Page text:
Big data collaboration platforms catalyze organizations to overcome barriers to cross-functional, organizational collaboration.
Now before your business brains time out and your eyes glaze over, take a few deep breaths and read on. No one gets a free pass out of the Big Data conversation anymore just because you are not technically or operationally inclined. Yet.
That’s why I attended the Strata Hadoop conference in NYC late September. Yeah. This girl when There and worked (and had a heck of a lot of fun) with Them.
This annual event is one of the largest meetings of data minds. The meeting attracts movers and shakers in the big data, machine learning and artificial intelligence developer and data scientist communities.
Good things happen when data scientists collaborate with not only applications developers but with everyone else throughout the enterprise.
Open source software collaboration can provide greater diversity of business outcomes if you take action on insights.
The conference showcased why major players like Cloudera, IBM, SAP and Intel, for starters, are pursuing open source big data collaboration platforms for problem solving. Open source collaboration models develop software programs and application interfaces with input from multiple independent resources.
As a result, software design benefits from a greater diversity of scope and perspective than a single enterprise or corporate culture would offer. Hmmm. Read that sentence again. Except replace the words “software design” with engineering, operations, business, finance, human capital.
What are the implications of developing, taking action on and implementing an open source mindset into your own business model?
Trusted Analytics Platform , or TAP, gets everyone throughout the organization focused on innovative problem-solving.
At the conference, I became more familiar with many big data and analytics platforms. I found the TAP big data collaboration platform particularly intriguing. Its mission is to make it “easier for developers and data scientists at enterprises, Cloud service providers and system integrators, to collaborate by providing a shared, flexible environment for advanced analytics in public and private Clouds.”
What engaged me was that data scientists and developers using the TAP platform found themselves more readily mixing with, and being understood by, non-technical professionals across the enterprise. With so many organizations wrestling to incorporate big data and predictive analytics in decision making, the proof-of-concept business cases for TAP were a refreshing break from legacy mindset.
Any time a big data collaboration platform starts poking holes in systemic corporate silos, they have my full attention.
One TAP big data collaboration pilot project features Penn Medicine. Michael Draugelis, chief data analyst, is using the platform to work with clinicians to predict in-patient outcomes across various diagnoses. Rather than only creating predictions for groups of patients, the data also yield customized, personal, per-patient predictive insights.
Another pilot project, at Icahn School of Medicine at Mount Sinai, deploys the TAP big data collaboration platform to accelerate the rate of discovery of new therapeutic modalities.
A particularly impactful TAP presentation involved financial data. Financial transactions, especially those involving stock trading, can generate nearly 7 million data points per second. That is a lot of data to capture, tag and analyze. What intrigued me were the distribution graph patterns. They resembled the same type of data volume and velocity impacting predictive maintenance and overall equipment efficiency (OEE) within smart manufacturing environments.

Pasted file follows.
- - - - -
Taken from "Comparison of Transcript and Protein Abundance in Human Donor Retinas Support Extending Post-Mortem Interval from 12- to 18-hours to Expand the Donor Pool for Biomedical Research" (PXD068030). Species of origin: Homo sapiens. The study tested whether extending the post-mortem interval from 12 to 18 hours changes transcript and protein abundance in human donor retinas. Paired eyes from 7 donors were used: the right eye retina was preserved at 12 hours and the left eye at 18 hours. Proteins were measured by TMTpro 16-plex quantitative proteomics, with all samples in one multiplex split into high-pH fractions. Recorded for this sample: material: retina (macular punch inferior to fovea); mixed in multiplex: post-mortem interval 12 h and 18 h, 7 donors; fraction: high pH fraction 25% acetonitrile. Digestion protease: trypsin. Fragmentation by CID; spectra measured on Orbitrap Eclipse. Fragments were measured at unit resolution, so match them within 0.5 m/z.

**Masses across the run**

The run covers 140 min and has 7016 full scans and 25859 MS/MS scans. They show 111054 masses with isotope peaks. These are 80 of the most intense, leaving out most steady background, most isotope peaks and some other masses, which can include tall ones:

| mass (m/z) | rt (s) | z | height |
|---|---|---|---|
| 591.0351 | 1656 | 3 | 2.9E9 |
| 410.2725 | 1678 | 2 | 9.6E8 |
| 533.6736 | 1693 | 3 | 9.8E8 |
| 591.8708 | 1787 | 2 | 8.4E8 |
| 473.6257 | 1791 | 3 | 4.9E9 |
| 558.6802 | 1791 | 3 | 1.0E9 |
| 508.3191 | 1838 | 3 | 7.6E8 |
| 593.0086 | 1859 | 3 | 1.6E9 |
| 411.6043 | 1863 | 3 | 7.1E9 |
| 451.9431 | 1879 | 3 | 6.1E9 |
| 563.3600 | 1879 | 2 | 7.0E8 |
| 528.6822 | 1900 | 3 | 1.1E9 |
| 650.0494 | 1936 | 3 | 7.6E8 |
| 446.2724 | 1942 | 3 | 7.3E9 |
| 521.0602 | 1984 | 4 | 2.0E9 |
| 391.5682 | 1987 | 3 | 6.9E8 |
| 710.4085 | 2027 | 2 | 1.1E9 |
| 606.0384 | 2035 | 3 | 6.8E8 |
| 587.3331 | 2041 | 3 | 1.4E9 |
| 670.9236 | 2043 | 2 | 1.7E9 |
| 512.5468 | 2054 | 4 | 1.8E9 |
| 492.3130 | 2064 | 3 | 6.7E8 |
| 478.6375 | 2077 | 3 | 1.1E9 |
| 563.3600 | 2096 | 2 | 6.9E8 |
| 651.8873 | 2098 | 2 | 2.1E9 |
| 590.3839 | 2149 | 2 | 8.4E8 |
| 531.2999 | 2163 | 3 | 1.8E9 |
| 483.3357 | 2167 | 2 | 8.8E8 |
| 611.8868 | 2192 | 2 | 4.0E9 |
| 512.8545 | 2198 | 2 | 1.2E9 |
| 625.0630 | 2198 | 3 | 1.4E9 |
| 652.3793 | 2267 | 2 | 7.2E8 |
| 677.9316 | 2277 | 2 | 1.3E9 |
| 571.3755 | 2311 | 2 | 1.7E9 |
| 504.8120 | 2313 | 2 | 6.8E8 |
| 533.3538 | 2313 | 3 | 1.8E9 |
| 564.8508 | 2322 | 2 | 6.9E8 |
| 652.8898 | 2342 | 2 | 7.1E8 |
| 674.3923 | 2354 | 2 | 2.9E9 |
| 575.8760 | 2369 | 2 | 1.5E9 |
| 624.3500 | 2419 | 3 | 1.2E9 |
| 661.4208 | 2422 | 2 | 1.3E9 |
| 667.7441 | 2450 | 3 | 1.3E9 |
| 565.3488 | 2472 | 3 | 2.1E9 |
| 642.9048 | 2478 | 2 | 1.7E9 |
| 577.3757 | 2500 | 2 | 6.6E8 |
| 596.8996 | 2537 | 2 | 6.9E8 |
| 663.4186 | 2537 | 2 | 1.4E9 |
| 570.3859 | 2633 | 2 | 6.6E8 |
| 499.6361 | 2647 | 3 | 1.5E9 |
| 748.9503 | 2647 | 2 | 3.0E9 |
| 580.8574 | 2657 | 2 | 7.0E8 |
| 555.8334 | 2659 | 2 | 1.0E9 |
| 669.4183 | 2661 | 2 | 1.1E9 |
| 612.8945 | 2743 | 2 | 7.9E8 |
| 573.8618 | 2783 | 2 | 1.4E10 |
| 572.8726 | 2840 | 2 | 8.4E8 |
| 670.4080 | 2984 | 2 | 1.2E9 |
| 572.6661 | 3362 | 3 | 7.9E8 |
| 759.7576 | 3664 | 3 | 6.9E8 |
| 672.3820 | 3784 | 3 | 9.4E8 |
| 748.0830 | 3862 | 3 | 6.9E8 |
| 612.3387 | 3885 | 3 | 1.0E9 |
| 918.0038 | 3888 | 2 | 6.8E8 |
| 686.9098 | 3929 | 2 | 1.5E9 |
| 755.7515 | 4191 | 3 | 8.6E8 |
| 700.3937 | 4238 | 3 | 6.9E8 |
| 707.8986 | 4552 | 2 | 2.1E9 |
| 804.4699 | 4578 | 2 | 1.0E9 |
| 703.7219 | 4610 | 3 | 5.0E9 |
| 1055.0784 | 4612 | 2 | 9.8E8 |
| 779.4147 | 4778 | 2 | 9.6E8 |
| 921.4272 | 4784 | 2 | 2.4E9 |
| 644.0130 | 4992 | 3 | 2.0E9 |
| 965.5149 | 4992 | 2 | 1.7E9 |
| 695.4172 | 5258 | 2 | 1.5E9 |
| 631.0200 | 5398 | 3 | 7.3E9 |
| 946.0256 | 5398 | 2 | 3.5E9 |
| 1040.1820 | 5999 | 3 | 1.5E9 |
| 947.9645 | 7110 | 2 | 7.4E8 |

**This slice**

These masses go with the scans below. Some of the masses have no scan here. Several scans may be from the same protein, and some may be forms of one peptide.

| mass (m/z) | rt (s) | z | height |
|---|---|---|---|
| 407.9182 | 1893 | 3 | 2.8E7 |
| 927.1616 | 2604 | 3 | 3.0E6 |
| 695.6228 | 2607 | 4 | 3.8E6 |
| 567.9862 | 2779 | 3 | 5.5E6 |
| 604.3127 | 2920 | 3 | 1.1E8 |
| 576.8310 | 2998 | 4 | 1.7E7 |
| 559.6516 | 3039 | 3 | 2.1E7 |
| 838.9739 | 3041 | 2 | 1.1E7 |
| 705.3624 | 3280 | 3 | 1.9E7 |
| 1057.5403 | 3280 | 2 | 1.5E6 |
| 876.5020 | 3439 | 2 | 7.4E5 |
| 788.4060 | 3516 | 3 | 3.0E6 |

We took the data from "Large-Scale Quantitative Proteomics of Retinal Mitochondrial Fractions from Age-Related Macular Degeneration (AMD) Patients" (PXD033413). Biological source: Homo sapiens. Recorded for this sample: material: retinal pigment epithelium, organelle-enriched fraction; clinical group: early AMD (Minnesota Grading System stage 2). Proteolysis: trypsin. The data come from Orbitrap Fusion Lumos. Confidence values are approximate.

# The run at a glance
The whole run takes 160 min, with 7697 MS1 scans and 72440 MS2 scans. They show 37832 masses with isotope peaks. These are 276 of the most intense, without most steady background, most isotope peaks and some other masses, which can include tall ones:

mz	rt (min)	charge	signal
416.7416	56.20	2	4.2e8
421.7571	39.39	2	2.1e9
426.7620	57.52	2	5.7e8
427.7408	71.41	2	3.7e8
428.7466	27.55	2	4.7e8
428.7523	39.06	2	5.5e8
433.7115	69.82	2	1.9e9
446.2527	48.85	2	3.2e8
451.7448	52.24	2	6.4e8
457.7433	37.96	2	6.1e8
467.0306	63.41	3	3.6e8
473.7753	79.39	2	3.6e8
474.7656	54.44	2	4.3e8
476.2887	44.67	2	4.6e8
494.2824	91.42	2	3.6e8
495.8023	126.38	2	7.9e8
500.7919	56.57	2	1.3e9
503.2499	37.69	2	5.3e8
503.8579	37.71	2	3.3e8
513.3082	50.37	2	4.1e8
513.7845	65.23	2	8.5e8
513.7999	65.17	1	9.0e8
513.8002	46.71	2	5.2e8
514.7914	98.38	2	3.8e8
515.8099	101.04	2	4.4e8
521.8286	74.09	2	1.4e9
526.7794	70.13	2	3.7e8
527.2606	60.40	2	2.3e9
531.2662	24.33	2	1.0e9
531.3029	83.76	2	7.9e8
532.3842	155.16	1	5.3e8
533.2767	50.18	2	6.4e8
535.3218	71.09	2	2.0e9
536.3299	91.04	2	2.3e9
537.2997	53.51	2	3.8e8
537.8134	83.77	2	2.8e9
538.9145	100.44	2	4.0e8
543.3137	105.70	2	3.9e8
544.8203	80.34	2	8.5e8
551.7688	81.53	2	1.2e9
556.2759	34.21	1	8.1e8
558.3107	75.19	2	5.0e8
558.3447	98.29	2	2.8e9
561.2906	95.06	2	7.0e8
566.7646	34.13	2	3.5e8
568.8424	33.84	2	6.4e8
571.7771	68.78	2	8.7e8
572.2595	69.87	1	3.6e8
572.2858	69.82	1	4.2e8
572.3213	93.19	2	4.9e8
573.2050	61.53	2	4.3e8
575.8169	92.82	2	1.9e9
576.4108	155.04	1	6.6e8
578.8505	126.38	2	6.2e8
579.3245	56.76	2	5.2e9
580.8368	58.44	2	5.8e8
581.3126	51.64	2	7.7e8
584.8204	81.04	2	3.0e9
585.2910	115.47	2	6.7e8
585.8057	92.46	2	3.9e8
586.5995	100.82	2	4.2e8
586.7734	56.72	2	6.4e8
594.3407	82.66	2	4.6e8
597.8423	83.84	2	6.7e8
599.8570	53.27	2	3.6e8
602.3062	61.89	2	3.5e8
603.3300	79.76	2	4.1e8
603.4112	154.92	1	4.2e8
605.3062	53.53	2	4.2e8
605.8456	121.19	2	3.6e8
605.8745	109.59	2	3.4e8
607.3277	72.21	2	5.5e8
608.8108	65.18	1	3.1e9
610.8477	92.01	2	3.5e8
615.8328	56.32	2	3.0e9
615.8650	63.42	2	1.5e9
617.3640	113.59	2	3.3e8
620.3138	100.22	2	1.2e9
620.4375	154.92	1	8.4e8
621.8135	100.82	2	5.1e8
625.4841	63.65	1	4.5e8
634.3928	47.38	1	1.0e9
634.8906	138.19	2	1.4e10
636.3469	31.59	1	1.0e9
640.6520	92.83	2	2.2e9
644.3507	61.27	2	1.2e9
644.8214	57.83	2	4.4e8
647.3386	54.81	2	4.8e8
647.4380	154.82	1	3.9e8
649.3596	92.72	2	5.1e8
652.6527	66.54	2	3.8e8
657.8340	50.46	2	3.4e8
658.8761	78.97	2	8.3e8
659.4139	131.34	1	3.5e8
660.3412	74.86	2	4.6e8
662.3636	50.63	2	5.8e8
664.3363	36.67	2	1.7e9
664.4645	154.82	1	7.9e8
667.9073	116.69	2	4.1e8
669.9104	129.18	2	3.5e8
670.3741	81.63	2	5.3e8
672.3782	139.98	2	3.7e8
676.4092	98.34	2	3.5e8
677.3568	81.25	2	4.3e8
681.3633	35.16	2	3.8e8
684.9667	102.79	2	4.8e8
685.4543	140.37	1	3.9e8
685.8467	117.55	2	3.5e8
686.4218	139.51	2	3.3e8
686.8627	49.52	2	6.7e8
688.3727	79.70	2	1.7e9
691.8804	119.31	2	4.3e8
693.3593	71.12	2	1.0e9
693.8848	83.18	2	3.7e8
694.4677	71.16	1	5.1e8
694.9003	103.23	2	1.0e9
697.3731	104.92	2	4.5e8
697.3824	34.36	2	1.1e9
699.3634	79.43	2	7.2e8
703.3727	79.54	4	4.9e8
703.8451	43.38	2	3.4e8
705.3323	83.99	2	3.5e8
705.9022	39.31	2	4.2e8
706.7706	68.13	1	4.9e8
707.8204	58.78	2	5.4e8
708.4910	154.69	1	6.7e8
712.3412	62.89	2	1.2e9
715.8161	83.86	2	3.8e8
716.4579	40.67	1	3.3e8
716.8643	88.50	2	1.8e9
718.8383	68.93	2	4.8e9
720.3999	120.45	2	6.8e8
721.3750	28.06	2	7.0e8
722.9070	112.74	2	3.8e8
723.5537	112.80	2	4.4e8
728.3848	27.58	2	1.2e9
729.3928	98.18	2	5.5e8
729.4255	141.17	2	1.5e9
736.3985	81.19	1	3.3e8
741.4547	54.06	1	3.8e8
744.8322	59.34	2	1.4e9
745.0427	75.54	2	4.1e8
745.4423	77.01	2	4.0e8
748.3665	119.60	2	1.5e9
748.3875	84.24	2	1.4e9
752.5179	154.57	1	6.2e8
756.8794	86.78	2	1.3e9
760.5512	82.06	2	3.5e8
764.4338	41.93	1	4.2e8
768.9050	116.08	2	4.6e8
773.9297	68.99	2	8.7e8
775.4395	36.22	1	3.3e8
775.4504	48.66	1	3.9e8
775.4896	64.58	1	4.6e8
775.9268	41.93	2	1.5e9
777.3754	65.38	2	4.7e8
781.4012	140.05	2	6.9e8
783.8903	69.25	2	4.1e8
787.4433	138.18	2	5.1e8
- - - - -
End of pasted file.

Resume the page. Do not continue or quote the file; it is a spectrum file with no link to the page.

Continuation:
Take action from big data collaboration platform insights. Now.
Depending on where we sit around the business table, we all see the same things differently. When an organization becomes more “open source” about cross-functional collaboration, the entire enterprise benefits from hybridized perspectives.
That is a good lesson learned from the Big Data ecosystem.
At the Strata Hadoop conference, Brian Hopkins, VP and Principle Analyst at Forrester Research, gave a presentation about developing the insights-driven business. He emphasized that when enabling the business to become data-driven, you can spend all the money you want on new tools for data capture and analytics.
Then what happens?
Hopkins feels the problem isn’t big data or analytics. The problem is lack of organizational action. Deciding to do nothing is not any form of taking insight-driven actions at all.
One play from my Playbook encourages data-driven and insight-driven organizations to gain competitive advantage through cross-functional collaboration between the business types, the operations types and the data types of folks. #KnowYourData
Another play encourages the organization to become knowledgeable about the data hiding within your organization. Open source your mindset and cross-pollinate your thinking by poking holes in legacy corporate silos which sequester data and people in departmental fiefdoms.
How will your own team take action to #KnowYourData ? How could you begin to apply data-driven insights more effectively when working with internal and external client teams? What are you waiting for? Take action!
Babette Ten Haken writes, speaks and coaches about customer success for customer retention. She traverses the interface between human capital strategy for hiring and developing collaborative technical and non-technical teams. She serves manufacturing, IT and engineering intensive companies. Babette’s playbook of technical / non-technical collaboration hacks, Do YOU Mean Business? is available on Amazon.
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